Chayah means "living," while nephesh is the Hebrew term for the force that animates the body—what Phelps describes as "the whatever-it-is that makes a person or an animal a conscious, sentient individual."
A funny thing happened when this term was translated into English. In most English versions of the Bible, different words are used to translate nephesh chayah depending on whether animals or people are being discussed.
In Genesis 1:21 and 24, for example, Phelps points out that nephesh chayah is translated as "living creature." But in Genesis 2:7, where the term refers to people, not animals, it's translated as "living soul."
The use of two different terms in the English translation completely blurs the fact that in the original Hebrew, no such distinction exists.
Why did the Bible's english translators take such pains to use different terms for the souls of animals and people, when the Hebrew of the Old Testament repeatedly uses just one? Probably because they were concerned not to contradict Genesis teaching that humans alone are created in God's image.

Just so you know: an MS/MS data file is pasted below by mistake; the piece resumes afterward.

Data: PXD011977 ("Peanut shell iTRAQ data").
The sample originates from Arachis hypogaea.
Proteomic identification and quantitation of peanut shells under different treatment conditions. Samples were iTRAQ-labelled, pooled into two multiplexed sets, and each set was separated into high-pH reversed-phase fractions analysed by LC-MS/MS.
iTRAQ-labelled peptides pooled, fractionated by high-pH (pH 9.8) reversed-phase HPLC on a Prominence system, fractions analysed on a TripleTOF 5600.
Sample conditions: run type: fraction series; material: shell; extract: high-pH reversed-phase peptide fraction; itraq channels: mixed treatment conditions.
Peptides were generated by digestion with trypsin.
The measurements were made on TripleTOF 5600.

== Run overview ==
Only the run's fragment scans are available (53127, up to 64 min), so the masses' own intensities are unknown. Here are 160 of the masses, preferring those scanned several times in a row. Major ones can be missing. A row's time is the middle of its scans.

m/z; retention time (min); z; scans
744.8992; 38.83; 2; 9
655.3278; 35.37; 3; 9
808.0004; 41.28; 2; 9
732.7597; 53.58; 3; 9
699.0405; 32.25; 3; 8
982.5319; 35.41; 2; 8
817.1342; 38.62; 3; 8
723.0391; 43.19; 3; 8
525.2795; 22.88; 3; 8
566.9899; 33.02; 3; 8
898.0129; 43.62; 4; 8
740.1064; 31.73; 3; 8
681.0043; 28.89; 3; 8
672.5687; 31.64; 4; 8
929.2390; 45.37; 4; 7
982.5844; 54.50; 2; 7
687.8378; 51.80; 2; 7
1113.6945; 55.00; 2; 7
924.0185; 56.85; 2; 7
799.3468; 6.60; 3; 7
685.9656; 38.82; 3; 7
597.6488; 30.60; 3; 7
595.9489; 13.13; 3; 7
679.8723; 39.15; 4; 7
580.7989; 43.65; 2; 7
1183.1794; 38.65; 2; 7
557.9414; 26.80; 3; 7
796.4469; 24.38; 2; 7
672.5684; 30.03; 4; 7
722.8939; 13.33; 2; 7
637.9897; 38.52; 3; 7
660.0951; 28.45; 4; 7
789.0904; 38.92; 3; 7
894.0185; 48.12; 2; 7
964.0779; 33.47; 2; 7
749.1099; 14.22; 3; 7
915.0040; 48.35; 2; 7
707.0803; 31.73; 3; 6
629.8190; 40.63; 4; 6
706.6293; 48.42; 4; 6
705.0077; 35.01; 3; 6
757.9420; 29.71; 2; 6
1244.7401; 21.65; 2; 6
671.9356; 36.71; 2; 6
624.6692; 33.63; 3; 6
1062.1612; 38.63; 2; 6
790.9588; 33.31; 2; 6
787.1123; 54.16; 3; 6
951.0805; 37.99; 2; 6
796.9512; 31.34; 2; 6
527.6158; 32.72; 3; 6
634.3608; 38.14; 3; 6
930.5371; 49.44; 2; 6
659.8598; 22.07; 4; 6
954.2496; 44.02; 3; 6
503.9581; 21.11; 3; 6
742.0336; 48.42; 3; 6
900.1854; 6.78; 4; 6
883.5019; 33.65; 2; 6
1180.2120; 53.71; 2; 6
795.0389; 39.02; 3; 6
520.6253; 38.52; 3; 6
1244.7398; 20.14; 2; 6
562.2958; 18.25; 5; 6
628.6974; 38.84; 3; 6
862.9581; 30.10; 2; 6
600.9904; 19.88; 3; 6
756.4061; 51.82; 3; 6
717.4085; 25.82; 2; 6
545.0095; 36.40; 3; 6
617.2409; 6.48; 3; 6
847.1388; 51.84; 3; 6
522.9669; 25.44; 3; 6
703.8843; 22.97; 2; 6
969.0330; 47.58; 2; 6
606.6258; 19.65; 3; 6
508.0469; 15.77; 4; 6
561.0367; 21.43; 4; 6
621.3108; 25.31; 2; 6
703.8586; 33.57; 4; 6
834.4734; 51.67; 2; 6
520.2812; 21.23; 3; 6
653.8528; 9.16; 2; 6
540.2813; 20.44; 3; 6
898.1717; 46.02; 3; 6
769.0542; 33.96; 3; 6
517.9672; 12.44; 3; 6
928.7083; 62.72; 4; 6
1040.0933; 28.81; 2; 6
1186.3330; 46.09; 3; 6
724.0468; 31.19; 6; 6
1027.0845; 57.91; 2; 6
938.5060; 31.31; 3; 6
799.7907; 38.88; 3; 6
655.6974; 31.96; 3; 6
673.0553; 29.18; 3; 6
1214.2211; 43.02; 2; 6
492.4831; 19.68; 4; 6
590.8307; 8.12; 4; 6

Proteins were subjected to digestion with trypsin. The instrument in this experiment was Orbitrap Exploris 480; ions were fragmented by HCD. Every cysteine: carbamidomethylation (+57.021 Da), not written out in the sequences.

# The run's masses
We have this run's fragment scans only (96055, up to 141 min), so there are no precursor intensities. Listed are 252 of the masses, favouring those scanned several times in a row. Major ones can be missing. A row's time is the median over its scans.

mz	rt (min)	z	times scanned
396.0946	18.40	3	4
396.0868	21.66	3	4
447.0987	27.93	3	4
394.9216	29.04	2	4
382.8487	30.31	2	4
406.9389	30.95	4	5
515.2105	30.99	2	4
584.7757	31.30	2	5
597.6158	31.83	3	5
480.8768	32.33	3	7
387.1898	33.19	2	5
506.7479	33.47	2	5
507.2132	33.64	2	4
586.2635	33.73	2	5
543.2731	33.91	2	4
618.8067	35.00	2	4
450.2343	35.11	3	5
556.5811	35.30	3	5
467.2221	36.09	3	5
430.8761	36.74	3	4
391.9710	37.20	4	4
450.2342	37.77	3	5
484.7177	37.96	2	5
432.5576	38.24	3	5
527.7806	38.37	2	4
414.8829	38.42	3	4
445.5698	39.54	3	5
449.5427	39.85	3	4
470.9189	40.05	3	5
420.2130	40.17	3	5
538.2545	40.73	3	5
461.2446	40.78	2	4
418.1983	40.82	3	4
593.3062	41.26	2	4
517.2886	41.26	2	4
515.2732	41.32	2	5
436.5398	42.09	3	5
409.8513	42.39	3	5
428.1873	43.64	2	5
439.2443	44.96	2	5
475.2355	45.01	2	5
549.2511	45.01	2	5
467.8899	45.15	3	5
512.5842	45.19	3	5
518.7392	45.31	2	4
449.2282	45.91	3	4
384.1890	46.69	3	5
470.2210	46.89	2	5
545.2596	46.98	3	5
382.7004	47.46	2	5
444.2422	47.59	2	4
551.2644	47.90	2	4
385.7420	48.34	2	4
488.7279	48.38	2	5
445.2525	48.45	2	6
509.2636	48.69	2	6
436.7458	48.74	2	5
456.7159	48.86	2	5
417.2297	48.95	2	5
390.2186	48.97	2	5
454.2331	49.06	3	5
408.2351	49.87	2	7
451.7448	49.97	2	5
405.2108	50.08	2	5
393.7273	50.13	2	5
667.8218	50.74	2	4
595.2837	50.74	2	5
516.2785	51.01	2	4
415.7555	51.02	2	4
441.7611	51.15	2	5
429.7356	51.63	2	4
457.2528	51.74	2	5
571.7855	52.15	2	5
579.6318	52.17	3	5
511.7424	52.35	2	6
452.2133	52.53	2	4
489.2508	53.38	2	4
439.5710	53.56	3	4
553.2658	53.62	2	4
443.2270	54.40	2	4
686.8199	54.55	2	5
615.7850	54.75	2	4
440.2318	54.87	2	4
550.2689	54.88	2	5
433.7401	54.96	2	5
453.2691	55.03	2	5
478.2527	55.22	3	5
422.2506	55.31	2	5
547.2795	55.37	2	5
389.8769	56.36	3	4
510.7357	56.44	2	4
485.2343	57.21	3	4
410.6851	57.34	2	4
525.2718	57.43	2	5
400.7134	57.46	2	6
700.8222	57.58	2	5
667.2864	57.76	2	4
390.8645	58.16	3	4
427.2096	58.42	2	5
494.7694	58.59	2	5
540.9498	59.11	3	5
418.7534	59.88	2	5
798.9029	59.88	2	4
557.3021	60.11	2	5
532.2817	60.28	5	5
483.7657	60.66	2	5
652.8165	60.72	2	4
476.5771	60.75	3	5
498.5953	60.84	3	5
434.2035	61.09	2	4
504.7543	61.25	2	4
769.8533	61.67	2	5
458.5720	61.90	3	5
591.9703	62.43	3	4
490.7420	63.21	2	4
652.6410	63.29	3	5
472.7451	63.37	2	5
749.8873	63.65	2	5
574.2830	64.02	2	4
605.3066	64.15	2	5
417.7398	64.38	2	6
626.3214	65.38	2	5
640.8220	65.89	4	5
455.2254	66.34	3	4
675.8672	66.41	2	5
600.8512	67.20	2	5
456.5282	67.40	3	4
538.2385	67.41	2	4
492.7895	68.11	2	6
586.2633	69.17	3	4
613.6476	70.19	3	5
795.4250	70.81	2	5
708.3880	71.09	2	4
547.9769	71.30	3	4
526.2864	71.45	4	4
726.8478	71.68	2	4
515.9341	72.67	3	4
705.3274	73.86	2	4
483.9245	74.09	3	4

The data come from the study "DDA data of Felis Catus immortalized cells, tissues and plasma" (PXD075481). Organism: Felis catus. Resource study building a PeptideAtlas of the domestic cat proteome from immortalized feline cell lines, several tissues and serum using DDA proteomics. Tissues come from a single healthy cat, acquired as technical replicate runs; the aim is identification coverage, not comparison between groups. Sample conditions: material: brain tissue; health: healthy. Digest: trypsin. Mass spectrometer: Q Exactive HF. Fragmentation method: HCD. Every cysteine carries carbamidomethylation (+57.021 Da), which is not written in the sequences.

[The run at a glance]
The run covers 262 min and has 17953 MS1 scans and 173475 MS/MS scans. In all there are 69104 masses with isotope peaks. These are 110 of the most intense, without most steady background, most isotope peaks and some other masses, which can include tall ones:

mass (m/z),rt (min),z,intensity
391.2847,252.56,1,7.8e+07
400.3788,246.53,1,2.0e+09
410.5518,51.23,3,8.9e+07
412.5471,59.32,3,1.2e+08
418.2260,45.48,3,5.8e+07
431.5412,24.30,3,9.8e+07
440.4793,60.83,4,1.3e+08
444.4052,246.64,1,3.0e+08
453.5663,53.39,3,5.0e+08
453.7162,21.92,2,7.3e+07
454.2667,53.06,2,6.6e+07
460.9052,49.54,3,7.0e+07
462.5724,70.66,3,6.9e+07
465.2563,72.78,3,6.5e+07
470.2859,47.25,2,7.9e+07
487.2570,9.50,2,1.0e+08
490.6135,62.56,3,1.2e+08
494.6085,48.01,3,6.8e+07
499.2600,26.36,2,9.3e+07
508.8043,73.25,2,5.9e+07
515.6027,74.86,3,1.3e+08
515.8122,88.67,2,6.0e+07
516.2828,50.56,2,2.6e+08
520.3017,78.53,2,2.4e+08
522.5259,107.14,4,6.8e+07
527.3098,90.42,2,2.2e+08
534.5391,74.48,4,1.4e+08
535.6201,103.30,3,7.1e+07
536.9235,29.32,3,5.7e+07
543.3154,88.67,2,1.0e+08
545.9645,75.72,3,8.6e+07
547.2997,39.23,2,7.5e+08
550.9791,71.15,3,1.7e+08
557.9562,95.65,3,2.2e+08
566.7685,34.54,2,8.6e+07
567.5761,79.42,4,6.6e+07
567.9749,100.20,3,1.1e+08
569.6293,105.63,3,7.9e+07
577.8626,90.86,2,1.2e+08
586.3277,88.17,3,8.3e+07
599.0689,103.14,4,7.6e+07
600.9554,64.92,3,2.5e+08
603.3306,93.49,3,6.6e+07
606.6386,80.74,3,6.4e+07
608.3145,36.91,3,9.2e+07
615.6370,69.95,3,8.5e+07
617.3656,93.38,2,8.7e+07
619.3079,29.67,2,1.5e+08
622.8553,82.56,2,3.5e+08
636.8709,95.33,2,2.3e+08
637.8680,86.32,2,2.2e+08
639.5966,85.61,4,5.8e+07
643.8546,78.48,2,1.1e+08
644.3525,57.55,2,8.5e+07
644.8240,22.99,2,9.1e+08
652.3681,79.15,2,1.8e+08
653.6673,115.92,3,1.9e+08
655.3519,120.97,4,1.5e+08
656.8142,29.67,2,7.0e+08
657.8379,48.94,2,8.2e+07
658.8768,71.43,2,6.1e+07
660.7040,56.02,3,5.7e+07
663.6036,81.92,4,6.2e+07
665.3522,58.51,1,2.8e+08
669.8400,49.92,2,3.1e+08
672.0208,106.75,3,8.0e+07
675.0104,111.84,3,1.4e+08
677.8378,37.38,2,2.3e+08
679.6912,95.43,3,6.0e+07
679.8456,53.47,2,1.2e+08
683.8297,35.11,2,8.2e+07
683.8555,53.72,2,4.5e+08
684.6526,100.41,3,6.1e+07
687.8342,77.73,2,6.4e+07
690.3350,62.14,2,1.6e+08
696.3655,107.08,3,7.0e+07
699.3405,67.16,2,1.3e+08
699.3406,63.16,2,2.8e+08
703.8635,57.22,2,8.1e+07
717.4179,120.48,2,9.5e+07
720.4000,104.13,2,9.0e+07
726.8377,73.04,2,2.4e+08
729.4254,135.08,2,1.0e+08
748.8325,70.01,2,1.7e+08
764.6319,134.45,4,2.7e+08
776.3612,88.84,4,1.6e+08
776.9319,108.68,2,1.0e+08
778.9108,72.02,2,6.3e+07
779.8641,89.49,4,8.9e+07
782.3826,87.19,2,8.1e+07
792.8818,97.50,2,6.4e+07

But to acknowledge that animals have souls isn't to usurp the unique place of humans in God's creation—as the original Hebrew makes clear enough.
Of all the biblical passages that I ultimately discovered I could turn to for consolation, the most moving and compelling is the Old Testament's single greatest passage prefiguring the Christian heaven—Isaiah's vision of the Peaceable Kingdom:
"The wolf also shall dwell with the lamb, and the leopard shall lie down with the kid; and the calf and the young lion and the fatling together; and a little child shall lead them."
Why, when Isaiah wanted to paint the ultimate picture of heavenly fulfillment, did he choose to make such rich use of animals? Because he knew what every pet owner knows: A world without animals is a barren one. And clearly, a heaven without our pets would be less heavenly.